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‘White Savior’ Review: A Wacky Comic Book With Important Things To Say

We must have seen countless movies that glorify how a hero swoops in at the last second to save everyone in sight. Sometimes, even those who don’t wish to be saved (yes, I am talking about all those fiercely independent ladies; I see you). While true heroes like Captain America seldom exist, we are familiar with a lot of those who feel they are above everyone. And then, like a fresh breeze, we meet Todd Parker. He is a common American film history teacher, except that his roots are Japanese. Despite this, Todd has no interest in adopting his native culture. It’s probably for the best, given that he cannot eat two Asian meals in a row. America has engulfed his life and perspectives on everything he sees and hears. 

Todd Parker is the hero of the parody comic “White Savior.” The talented artists Eric Nguyen and Scott Burman have created this hilariously entertaining comic. Previously Nguyen has worked with many famous publications and has drawn classic comic book issues such as Iron Man, Logan, Batman, and many more. Nguyen’s immense experience in the industry makes him the perfect person to spearhead such a groundbreaking comic series.

The plot follows Todd’s journey from being mugged in broad daylight to going down a time wormhole where he lands in the exact tale, he has been hearing from his grandfather repeatedly. Though he does not believe a word of the stories he has heard, the bizarre time-traveling experience gives him a glimpse of the real struggles that his ancestors faced in his homeland. Interestingly, a teacher who cannot throw a punch land on a fierce battlefield, which is the kind of juxtaposition that furthers the story’s depth.

“White Savior” parodies the “white hero” trope, where Asians or any other non-white ethnicity in the world are deemed in need of being saved. Being an Asian himself, Nguyen is well aware of the struggles of Asians, and this truly resonates with every scene in the story. The way Todd thinks and presents his opinions on trivial things shows how he also has been whitewashed into believing the tales of America rather than trusting his own grandfather’s legendary tales. However, we can’t really blame him as his grandfather does not remain untouched by the wonders of America. His obsession with Oreo cookies shines a light on how westernization and American things seep into cultures across the world.

Moreover, the comic openly parodies Tom Cruise’s movie “The Last Samurai.” For years, we have seen white heroes know martial arts and be better in battle than the samurais and warriors who have trained for years on end. It makes absolutely no sense in retrospect, but those movies have somehow garnered public appreciation. To alter such a scenario, the creators of the comic extrapolated instances where the diversity and ingenuity of Asian culture can be accentuated over the white hero trope. Nonetheless, the story is far from being as serious as the topics it tackles. The plot of the comic is excruciatingly funny, with punks in need of therapy and contemporary quips as the warriors lose their phalanges and metacarpals. “White Savior” offers a much-needed shift in comics as it humorously revels in its impactful story and the representative hero.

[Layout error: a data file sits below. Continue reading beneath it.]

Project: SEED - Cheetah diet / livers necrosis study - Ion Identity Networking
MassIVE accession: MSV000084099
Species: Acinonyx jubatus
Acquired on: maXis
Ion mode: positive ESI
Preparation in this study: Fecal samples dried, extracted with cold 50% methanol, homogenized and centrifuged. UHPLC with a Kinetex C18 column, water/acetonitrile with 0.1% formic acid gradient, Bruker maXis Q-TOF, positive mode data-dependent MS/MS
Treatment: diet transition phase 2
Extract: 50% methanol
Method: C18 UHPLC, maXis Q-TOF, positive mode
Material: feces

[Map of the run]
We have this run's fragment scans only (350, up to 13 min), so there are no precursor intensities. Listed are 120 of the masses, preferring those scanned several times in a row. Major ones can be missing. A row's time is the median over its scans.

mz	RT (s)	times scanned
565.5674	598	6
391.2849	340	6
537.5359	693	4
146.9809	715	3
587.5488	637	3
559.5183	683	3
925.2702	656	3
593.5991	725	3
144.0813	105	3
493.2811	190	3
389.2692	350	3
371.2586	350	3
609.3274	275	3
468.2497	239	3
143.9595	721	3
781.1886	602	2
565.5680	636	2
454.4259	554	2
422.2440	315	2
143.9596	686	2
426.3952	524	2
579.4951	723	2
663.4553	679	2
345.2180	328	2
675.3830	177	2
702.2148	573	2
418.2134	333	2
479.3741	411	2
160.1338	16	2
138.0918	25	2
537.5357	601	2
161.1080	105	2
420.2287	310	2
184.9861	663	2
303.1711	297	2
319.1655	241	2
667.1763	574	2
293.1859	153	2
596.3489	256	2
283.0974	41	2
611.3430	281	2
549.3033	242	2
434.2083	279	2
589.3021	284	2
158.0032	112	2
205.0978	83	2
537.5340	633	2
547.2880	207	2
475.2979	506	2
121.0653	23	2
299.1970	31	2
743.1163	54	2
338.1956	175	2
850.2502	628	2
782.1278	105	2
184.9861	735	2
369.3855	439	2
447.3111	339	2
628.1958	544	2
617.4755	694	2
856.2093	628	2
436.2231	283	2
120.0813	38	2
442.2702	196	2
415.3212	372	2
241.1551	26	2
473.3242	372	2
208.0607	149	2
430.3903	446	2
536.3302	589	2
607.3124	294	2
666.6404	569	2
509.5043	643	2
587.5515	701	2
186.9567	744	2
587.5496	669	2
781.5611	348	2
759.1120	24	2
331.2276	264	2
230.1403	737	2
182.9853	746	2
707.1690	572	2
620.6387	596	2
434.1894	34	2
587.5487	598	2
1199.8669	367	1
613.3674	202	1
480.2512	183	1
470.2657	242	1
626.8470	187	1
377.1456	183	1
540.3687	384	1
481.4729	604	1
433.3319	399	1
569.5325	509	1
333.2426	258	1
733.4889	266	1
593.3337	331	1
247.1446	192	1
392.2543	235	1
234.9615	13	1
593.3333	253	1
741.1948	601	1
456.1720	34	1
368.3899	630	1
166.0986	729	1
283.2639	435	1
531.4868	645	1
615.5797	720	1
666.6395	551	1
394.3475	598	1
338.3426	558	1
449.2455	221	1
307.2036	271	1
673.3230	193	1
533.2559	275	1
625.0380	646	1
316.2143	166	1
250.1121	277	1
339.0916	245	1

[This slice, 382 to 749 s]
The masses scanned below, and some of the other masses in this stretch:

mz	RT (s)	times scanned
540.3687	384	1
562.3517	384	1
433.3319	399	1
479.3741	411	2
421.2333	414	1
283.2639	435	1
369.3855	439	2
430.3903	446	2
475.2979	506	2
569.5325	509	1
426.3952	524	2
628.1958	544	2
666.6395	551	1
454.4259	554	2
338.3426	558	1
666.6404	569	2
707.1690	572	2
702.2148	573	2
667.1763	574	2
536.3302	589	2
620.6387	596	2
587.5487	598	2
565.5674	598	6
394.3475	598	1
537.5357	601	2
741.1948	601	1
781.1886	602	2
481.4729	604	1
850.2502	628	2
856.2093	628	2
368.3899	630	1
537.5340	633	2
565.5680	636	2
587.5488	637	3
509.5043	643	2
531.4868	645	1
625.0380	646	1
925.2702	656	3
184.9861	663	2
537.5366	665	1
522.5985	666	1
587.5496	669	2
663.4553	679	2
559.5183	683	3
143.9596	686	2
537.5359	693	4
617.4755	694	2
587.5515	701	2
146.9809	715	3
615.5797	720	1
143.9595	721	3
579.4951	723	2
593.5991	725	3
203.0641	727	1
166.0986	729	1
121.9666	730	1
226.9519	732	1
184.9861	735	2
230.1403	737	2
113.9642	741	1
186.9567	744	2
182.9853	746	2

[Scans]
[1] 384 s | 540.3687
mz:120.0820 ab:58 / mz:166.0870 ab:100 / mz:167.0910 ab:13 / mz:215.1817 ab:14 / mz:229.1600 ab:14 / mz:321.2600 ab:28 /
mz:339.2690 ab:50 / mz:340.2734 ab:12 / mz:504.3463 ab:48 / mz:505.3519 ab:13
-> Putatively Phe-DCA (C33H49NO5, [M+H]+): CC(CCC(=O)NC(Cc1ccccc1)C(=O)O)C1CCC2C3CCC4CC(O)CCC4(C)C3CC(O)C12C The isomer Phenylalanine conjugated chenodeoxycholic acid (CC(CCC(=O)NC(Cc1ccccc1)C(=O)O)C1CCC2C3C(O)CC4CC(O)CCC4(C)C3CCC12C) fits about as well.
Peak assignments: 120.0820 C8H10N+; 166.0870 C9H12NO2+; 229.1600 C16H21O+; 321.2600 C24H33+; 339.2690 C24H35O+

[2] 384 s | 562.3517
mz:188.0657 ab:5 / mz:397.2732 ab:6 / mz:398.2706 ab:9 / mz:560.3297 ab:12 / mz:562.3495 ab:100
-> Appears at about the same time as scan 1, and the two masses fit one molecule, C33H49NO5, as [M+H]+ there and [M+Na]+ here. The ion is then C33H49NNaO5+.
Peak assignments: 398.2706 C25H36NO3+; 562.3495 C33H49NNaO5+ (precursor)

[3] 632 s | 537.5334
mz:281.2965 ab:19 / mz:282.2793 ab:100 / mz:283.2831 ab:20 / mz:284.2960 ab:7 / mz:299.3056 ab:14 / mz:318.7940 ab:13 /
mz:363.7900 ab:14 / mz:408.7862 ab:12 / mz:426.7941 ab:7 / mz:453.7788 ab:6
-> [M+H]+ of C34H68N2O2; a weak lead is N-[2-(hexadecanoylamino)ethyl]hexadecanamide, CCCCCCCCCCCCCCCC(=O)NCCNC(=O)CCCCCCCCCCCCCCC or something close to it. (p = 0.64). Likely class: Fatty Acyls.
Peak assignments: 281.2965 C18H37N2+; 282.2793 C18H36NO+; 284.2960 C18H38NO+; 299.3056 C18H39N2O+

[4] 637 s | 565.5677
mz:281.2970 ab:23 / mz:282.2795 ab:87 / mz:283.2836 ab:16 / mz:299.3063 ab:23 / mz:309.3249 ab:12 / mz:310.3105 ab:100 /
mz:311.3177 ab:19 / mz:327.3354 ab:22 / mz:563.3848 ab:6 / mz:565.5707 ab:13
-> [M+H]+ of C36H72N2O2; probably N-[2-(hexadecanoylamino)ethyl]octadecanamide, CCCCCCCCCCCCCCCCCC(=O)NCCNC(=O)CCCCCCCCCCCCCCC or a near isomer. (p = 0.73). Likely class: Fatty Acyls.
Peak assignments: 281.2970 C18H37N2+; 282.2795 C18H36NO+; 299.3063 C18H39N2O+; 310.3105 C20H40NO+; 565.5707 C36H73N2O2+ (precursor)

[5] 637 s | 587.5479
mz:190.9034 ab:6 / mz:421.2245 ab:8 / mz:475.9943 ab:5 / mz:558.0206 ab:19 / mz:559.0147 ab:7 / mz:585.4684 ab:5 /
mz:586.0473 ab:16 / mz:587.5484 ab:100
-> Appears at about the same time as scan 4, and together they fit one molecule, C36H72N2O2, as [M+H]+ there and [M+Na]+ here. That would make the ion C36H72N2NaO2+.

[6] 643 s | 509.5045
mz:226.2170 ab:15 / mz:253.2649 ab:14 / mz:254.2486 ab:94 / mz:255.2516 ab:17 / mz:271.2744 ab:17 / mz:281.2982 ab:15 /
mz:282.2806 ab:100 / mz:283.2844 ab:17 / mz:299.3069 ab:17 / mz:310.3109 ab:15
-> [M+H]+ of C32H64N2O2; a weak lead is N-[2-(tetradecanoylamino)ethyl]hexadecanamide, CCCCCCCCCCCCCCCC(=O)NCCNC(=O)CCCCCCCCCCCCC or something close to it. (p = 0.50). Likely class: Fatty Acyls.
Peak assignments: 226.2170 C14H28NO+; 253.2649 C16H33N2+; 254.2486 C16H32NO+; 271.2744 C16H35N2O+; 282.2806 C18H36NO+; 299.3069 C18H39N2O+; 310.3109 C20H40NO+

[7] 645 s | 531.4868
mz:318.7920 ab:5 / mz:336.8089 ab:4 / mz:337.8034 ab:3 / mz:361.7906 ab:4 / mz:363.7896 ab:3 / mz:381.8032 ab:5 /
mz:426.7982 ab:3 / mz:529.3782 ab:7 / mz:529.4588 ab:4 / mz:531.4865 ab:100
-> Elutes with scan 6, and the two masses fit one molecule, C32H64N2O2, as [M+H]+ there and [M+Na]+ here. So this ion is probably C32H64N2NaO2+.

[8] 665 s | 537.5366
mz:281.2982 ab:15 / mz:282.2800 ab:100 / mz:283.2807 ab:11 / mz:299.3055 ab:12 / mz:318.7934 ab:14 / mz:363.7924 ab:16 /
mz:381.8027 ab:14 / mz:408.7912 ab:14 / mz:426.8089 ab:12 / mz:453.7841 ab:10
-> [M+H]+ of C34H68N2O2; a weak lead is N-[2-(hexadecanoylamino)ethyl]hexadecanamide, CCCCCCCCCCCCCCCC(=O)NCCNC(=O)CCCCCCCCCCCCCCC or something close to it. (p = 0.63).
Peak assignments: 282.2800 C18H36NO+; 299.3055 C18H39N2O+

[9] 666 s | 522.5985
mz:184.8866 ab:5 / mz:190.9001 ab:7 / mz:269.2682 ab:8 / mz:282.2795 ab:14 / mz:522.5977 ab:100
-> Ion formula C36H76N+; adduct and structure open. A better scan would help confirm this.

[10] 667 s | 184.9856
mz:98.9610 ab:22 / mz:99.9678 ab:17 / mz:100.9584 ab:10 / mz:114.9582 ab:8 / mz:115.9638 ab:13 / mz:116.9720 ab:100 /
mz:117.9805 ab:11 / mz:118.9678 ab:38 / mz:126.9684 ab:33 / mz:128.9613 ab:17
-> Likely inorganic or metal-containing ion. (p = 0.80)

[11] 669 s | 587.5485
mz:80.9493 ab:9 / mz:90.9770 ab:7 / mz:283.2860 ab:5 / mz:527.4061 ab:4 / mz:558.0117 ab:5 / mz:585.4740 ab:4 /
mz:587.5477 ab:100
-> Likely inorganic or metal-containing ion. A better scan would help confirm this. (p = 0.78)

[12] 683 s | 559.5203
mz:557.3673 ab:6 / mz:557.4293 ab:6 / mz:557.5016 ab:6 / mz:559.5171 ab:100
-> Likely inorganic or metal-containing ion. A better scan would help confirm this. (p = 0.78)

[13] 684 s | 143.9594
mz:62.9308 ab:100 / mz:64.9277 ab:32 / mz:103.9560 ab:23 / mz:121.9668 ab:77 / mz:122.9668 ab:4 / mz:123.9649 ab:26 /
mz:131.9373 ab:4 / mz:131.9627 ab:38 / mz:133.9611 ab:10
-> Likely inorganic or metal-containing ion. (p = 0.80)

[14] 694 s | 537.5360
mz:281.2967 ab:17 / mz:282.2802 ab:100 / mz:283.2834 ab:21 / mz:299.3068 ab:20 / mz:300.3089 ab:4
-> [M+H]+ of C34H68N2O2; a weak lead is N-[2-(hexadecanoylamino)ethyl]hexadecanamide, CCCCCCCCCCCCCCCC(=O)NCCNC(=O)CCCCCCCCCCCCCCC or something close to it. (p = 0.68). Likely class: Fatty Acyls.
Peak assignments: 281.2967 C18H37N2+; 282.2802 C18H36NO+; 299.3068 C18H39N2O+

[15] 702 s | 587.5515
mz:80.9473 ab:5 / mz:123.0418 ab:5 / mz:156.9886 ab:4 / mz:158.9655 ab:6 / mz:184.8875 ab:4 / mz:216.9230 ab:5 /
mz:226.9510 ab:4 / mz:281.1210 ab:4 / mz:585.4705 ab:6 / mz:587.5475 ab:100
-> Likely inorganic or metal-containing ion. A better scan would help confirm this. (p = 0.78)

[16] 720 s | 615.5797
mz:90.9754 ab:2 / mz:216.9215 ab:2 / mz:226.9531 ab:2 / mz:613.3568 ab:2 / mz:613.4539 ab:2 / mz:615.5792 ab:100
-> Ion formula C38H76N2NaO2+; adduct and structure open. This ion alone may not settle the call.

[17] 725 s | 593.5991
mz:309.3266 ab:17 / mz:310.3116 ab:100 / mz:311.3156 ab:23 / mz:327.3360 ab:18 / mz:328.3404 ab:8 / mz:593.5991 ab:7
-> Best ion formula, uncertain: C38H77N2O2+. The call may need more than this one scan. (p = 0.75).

Furthermore, Nguyen has been extremely vocal about his views and thoughts that went into crafting the comic. The authors intended to expose the problematic elements of these tales, and they did it with humor and satire as their main tools. Eventually, that is the comic’s ultimate goal: to unite people and laugh at the madness and stupidity of the past, while also acknowledging the advancement that must be achieved ahead. Apart from just championing diversity, the comic dives headfirst into various modern facets like the attention spans of people, the ignorance of their culture, and, most importantly, a powerful rebuttal to stereotypes that sometimes become more memorable than the plot of their movies. Although it seems a compound of all possible genres as our protagonist travels back in time, witnesses an epic battle take place and lives his present life as a film history teacher, the comic is ever-shifting as it does not confine itself to just one box. Consequently, it checks off a variety of elements that go into making a highly entertaining story.

The plot does not just have depth and dimension; it is also fully aware of the story it weaves. “White Savior” does not take itself too seriously, even though very crucial issues form the foundation that kickstarts the comic. It breaks Asian characters and stories out of the mold of being underrepresented or ignored altogether. The vast majority of readers in the Asian mainland will relate to the tropes of the plot while laughing uncontrollably. This comic is just the first of four to come. As readers, we can’t wait for the rest of the comics to come out and know how Todd’s story unfolds.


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